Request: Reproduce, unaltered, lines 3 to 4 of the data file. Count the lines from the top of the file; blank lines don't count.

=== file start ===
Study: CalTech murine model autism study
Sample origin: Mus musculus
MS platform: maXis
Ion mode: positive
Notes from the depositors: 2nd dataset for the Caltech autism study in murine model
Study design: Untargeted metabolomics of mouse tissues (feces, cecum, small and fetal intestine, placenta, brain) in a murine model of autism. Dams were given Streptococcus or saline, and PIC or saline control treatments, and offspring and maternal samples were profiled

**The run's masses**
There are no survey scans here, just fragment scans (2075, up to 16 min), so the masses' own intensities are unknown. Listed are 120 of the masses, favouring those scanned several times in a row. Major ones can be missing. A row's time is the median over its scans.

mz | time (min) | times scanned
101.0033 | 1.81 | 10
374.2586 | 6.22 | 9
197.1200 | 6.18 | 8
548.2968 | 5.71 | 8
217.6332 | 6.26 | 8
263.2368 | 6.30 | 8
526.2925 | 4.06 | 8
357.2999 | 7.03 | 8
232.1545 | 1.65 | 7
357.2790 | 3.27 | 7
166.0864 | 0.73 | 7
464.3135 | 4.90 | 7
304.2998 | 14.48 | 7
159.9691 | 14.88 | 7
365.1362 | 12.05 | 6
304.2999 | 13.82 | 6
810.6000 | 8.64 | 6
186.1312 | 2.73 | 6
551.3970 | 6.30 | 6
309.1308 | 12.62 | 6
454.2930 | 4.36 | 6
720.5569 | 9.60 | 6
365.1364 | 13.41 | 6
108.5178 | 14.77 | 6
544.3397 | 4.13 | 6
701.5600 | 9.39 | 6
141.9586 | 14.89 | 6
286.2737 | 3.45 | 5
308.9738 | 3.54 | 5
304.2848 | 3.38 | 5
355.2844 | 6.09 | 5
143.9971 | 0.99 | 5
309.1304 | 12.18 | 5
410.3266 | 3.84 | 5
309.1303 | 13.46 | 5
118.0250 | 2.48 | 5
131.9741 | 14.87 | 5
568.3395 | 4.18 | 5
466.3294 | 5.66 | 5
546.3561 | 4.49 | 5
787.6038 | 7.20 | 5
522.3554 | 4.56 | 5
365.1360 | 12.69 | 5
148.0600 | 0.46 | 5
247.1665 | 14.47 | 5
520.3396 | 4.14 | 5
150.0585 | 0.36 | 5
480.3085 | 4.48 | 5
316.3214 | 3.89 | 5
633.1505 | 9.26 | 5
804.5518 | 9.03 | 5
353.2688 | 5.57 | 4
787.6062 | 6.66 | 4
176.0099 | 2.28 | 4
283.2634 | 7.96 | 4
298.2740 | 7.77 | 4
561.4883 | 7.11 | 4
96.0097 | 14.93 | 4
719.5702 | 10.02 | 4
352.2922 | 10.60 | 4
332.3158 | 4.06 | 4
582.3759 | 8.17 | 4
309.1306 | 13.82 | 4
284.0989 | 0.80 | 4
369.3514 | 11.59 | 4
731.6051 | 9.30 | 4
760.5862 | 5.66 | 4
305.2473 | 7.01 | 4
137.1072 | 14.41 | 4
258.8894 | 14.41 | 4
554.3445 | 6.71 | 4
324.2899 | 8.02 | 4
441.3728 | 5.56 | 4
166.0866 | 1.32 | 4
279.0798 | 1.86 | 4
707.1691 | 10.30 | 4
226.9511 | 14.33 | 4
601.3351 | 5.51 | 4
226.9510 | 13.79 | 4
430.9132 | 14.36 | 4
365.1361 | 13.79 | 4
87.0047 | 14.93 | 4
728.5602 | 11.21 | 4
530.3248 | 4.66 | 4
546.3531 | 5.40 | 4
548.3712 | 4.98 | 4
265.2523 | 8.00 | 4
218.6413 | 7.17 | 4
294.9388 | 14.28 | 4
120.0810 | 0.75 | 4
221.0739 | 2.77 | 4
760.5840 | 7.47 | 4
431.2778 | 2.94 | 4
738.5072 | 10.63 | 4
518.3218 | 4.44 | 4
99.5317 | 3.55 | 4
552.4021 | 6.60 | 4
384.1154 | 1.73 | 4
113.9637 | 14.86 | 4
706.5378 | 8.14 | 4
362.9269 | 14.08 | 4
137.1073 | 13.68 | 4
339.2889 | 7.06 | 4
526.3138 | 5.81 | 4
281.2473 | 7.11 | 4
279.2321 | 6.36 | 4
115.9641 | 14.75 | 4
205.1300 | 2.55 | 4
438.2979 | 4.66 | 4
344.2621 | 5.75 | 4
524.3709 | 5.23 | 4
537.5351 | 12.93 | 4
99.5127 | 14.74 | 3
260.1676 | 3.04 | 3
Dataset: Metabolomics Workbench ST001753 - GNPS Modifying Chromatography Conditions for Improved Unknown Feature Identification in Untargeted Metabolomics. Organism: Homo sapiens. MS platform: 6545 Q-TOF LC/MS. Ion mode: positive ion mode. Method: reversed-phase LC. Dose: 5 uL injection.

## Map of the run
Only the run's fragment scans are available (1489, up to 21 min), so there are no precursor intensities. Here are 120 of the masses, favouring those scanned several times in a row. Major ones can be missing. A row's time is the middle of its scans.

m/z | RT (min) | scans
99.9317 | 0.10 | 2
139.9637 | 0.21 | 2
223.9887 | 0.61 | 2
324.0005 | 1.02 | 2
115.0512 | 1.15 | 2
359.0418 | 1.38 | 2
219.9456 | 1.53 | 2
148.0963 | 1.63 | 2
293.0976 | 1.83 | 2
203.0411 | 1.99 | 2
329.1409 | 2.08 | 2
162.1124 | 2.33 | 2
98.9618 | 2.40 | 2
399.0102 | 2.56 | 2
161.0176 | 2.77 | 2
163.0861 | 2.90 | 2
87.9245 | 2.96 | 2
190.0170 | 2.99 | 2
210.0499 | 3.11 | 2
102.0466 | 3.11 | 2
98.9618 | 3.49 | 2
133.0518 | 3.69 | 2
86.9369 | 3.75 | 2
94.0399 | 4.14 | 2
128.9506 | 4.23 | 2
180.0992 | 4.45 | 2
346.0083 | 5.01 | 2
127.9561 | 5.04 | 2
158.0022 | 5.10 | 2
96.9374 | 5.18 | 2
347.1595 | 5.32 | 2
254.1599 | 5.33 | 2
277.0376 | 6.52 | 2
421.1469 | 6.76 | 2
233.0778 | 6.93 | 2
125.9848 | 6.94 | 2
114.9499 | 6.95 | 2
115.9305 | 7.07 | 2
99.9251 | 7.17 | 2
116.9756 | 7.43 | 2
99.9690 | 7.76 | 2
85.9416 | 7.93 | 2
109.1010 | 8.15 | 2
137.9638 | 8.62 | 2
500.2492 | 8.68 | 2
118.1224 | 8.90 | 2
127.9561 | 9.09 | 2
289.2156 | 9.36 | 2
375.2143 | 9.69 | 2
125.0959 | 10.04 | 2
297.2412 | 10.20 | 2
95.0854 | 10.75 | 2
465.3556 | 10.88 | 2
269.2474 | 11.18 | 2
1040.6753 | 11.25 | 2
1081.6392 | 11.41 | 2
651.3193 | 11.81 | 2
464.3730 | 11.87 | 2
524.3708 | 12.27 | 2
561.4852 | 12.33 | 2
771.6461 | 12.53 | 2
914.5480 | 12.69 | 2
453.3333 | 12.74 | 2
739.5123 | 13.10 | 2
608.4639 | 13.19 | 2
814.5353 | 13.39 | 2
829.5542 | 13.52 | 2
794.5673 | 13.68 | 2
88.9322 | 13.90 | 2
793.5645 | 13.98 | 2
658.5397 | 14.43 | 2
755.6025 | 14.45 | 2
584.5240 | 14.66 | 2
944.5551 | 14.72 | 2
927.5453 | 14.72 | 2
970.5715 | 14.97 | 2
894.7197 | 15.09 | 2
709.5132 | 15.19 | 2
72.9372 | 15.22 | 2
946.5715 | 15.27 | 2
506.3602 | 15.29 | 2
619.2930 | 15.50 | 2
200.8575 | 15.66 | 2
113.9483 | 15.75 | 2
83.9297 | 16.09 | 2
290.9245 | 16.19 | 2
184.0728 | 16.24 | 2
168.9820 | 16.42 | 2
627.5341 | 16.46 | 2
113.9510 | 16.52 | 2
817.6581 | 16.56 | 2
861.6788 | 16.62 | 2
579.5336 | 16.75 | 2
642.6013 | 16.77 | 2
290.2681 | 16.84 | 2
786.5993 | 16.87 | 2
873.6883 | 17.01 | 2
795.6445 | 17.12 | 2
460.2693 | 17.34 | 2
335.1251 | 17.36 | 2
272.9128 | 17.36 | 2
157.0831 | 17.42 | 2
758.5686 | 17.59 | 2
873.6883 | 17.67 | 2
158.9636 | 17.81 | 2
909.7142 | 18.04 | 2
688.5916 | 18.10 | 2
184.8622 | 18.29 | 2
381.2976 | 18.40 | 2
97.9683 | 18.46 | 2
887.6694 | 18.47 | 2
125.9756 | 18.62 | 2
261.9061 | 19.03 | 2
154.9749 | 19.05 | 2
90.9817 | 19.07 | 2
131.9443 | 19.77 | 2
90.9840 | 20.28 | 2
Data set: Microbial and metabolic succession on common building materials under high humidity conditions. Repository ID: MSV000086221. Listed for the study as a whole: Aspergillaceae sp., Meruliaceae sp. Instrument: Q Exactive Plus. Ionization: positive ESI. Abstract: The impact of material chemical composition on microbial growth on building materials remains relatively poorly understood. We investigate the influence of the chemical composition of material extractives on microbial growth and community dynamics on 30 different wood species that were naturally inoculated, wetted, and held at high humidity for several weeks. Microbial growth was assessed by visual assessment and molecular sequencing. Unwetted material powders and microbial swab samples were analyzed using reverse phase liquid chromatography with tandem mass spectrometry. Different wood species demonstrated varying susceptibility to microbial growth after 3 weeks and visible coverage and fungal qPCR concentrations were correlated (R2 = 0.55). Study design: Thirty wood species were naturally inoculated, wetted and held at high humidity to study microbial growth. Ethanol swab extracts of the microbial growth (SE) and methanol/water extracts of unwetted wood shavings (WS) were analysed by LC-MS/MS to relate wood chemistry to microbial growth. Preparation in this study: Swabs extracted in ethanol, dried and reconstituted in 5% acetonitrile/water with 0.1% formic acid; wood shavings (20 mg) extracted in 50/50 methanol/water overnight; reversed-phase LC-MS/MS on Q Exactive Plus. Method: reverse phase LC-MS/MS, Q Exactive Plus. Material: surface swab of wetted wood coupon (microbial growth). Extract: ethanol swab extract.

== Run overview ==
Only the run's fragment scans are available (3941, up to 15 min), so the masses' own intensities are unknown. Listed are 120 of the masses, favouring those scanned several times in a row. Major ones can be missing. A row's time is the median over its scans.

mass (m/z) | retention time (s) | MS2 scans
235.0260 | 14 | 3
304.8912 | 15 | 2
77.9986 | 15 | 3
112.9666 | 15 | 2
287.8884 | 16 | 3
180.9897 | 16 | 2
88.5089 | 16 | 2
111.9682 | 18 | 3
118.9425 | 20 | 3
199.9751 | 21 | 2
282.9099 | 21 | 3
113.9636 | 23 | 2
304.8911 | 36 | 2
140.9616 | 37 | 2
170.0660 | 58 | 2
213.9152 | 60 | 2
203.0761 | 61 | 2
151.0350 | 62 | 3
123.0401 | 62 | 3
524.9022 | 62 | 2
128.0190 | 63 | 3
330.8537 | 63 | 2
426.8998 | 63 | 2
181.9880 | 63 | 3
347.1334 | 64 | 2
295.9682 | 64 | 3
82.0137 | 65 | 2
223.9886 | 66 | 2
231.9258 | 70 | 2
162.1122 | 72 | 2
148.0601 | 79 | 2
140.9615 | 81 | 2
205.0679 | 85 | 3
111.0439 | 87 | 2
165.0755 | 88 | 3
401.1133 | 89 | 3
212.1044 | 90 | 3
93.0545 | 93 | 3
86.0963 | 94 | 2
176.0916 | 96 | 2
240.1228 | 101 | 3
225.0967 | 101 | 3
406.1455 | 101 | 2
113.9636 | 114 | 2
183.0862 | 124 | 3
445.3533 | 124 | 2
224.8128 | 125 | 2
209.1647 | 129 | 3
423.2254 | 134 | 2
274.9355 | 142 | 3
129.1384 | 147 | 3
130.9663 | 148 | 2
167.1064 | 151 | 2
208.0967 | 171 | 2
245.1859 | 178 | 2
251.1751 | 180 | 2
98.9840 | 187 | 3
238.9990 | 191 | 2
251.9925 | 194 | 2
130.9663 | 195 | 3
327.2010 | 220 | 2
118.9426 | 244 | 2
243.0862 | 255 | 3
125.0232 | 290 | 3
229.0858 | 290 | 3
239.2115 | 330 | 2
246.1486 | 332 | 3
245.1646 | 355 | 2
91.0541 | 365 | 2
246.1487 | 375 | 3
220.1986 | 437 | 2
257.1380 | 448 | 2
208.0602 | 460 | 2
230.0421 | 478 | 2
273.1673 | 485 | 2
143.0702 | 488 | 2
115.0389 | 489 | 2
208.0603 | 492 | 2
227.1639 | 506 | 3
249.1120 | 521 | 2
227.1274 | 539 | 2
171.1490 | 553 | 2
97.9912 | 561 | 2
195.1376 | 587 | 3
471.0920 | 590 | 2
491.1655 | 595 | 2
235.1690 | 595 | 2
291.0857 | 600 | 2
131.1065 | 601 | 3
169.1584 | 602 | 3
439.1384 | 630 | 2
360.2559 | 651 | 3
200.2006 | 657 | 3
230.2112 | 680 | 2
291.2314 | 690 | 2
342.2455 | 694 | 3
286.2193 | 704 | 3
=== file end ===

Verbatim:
MS platform: maXis
Ion mode: positive